Iran."

Israel has said it wants to await the outcome of international pressure on
Iran before it considers a pre-emptive military strike on reactors as it did
in 1981 in Iraq.

At another point in the debate, Kerry also said he wants to end research on
bunker-busting tactical nuclear weapons, which presumably could take out an
Iranian reactor if his sanctions are ineffective.

Kerry said it "doesn't make sense" for Bush to be pursuing a new set of
nuclear weapons when the U.S. is trying to tell countries, such as North
Korea, to disarm.

"You talk about mixed messages," he said. "We're telling other people, 'You
can't have nuclear weapons, but we're pursuing a new nuclear weapon that we
might even contemplate using.'"

"Not this president," Kerry said. "I'm going to shut that program down, and
we're going to make it clear to the world we're serious about containing
nuclear proliferation."




Comments
on Oct 07, 2004
ok, most know I do not like Kerry. but that is because he conspired with the North Vietnamese and VC during the Vietnam war. I do attribute that to youthful arrogance and meglomania. Which in and of itself would disqualify him from serving in any capacity of government, except for the Soviet Socialist republic of Mass.

But this? Are there other sources? I will not spread this until I can see independant verification. Sure he is a sleeze bag, but this is our right treason! Ok, so he has done it before, but now?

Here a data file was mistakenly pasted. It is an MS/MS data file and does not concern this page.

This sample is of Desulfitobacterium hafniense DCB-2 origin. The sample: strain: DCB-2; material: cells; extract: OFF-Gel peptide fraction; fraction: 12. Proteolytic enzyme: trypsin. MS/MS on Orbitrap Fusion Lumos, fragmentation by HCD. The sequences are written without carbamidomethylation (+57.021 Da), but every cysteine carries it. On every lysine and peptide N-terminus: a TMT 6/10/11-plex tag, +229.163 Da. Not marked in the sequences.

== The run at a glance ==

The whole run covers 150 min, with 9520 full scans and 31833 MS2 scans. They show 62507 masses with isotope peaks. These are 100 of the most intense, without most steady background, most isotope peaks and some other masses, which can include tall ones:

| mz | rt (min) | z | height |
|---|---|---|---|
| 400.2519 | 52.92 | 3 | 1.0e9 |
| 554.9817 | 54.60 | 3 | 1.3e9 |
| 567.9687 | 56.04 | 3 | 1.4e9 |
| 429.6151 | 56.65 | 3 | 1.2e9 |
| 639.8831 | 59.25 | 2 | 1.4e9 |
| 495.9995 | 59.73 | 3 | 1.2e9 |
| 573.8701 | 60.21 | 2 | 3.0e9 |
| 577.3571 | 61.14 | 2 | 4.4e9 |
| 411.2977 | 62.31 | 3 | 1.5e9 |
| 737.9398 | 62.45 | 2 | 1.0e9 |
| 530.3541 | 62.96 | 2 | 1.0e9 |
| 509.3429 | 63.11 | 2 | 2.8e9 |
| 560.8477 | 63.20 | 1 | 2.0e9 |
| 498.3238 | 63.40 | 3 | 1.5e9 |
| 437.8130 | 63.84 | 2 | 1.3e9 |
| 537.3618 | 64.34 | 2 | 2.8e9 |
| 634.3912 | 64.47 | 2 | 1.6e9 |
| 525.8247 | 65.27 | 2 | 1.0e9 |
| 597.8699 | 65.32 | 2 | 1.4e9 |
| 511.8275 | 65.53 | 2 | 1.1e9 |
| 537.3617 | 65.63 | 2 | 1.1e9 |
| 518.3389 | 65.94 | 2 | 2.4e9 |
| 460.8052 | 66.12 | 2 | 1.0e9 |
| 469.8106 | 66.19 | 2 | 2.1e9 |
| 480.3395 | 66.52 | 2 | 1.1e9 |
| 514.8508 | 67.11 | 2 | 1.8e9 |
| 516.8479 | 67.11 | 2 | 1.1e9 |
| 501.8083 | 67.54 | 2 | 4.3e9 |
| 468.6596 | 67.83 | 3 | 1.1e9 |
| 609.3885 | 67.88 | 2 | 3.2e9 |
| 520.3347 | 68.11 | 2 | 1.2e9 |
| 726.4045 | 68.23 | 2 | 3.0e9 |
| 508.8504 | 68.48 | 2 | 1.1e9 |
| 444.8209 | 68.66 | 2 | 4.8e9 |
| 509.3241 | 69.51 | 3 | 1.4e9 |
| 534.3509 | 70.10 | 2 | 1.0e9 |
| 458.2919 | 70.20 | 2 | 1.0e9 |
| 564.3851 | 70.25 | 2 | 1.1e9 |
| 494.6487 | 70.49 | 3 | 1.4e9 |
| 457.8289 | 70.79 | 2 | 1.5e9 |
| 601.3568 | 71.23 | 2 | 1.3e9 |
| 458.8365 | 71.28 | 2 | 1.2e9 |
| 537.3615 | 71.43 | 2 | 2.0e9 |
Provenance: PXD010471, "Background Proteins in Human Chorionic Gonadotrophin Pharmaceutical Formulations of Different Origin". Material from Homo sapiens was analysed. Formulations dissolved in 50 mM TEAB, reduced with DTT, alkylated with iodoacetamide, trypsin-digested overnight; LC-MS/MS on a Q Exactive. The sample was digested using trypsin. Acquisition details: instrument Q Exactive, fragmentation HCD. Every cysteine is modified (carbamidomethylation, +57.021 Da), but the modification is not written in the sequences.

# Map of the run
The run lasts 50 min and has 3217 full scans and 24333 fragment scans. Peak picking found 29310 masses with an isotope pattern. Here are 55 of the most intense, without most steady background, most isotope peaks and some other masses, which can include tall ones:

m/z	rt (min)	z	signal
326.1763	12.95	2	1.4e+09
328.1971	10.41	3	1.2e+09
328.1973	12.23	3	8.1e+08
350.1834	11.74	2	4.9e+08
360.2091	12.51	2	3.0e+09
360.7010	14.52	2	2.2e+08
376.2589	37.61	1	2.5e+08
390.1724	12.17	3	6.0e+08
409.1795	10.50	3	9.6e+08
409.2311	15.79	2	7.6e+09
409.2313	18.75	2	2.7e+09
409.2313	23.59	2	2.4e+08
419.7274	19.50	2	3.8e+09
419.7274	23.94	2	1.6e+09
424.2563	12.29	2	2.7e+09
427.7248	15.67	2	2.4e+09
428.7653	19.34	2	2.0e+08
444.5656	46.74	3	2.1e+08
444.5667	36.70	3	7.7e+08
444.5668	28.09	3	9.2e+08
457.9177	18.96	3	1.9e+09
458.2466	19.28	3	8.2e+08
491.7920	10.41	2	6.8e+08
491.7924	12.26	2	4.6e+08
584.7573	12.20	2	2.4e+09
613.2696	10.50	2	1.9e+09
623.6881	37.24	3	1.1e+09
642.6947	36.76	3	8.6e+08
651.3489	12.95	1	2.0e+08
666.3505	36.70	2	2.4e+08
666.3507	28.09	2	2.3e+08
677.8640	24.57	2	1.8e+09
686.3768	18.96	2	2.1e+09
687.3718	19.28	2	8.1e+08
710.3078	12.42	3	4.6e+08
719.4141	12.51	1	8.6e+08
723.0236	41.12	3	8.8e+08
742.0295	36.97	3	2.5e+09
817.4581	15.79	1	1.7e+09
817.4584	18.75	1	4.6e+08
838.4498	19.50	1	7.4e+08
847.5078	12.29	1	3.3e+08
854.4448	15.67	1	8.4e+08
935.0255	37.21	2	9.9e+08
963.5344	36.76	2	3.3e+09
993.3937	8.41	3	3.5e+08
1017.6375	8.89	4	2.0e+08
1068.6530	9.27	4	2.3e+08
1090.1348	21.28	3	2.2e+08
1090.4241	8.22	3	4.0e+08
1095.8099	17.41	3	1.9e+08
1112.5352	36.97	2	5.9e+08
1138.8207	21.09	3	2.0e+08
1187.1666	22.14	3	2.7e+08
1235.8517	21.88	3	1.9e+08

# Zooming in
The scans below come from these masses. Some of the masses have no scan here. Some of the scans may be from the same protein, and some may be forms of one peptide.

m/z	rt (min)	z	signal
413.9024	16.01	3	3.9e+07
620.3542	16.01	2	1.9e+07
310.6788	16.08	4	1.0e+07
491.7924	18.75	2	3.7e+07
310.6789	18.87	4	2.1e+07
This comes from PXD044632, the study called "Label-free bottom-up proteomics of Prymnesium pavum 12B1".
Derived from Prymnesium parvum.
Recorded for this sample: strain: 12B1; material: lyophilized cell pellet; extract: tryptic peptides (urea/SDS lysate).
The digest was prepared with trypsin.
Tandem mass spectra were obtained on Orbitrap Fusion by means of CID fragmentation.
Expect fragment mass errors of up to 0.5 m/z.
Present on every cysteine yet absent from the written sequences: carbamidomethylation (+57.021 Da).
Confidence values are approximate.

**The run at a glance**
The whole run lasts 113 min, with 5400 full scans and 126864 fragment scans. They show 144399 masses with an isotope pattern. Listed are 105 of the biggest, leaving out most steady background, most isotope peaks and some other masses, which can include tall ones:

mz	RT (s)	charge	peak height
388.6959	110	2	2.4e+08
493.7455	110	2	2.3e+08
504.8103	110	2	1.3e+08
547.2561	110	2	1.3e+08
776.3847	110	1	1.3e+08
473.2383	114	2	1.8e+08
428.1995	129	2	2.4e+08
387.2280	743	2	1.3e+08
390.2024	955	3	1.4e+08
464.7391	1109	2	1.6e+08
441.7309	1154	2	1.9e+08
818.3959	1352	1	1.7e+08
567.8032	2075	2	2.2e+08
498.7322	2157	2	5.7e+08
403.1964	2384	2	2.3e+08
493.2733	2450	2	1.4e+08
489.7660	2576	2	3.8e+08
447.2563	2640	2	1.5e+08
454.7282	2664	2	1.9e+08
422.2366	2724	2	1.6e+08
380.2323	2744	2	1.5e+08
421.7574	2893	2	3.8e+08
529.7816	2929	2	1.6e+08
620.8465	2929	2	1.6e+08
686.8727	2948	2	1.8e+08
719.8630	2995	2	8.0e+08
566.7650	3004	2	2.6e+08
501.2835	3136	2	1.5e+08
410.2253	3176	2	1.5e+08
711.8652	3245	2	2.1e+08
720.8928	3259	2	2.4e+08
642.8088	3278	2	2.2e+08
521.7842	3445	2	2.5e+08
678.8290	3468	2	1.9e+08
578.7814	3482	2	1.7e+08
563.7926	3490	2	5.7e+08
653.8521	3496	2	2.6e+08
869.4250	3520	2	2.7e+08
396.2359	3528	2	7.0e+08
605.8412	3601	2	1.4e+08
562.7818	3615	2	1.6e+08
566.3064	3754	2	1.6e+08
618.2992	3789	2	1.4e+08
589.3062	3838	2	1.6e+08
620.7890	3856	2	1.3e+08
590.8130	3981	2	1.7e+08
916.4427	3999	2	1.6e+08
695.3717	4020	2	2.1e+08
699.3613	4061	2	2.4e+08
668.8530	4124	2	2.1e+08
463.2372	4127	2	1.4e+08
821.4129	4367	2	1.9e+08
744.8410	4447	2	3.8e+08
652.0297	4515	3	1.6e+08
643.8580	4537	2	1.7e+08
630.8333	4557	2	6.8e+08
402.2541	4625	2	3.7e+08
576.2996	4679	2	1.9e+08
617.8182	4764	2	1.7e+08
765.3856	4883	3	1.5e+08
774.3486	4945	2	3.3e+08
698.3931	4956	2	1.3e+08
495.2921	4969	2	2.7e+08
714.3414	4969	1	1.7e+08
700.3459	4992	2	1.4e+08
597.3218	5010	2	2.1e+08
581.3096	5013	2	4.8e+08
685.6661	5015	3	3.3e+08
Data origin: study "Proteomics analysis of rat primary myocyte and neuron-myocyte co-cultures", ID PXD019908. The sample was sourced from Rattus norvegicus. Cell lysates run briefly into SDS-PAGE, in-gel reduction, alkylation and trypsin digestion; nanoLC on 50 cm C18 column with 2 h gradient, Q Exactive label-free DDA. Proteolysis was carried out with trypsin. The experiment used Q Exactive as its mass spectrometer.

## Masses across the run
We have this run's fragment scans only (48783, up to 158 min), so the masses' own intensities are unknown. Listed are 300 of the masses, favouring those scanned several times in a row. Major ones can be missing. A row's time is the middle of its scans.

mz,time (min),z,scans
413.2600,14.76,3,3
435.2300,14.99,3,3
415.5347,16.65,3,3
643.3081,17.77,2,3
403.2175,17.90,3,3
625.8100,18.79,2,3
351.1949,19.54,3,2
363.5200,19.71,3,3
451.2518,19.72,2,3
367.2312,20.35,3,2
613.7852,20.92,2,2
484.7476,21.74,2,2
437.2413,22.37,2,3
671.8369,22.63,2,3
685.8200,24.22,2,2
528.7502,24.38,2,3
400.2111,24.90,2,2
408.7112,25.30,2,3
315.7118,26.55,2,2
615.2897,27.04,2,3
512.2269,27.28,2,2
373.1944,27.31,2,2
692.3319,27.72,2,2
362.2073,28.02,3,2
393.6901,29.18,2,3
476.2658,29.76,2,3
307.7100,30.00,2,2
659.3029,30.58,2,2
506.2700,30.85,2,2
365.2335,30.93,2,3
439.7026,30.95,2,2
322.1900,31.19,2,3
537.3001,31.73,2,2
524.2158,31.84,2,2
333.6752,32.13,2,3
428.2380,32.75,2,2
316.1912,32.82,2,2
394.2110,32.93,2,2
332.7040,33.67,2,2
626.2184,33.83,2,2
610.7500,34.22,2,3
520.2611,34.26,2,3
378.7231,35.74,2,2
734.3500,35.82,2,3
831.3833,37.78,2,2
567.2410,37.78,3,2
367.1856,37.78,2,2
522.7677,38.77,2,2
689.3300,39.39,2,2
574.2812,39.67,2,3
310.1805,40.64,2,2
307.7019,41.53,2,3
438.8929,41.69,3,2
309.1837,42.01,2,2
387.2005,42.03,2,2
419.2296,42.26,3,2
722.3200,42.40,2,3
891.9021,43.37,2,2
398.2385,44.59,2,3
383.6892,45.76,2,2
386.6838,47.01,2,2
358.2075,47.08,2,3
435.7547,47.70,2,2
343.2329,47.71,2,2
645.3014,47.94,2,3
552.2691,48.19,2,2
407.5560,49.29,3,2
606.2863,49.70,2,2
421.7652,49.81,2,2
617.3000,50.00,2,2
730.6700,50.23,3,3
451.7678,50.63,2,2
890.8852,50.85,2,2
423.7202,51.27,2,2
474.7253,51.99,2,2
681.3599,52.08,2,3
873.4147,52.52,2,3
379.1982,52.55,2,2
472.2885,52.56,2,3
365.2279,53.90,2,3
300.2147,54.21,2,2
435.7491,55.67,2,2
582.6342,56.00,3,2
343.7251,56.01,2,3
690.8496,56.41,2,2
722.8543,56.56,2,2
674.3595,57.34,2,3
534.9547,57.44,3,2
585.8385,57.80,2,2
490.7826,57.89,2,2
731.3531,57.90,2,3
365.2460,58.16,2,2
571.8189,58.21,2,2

I just thought he was stupid and power hungry. This is outright stupid!
on Oct 07, 2004
No Suprise here.

Look at what Clinton and Gore got away with China. They even wanted to make China Strategic Allies.

What make anybody think that Kerry is not going to do the same path, but with other countries. He still refuses to state what countries have contacted him offering him support if he become President.

The Saudis (Bush's Allies) have scheduled their first municipal elections ever in January. At least its a start to democracy, Clinton's China never did anything that close.

That's My Two Cents
on Oct 07, 2004
Kerry's approach to this is one of the dumbest things I've ever heard. Even if the mullahs have no relationship to any Kerry supporters whatsoever, they must be laughing their asses off. The notion of giving Iran the capability to make nukes as a test of their faithfulness to nuclear disarmament is stupendously idiotic. This is absolutely the scariest thing that has popped out of his mouth so far and needs to be trumpeted far and wide over the next 4 weeks.

Cheers,
Daiwa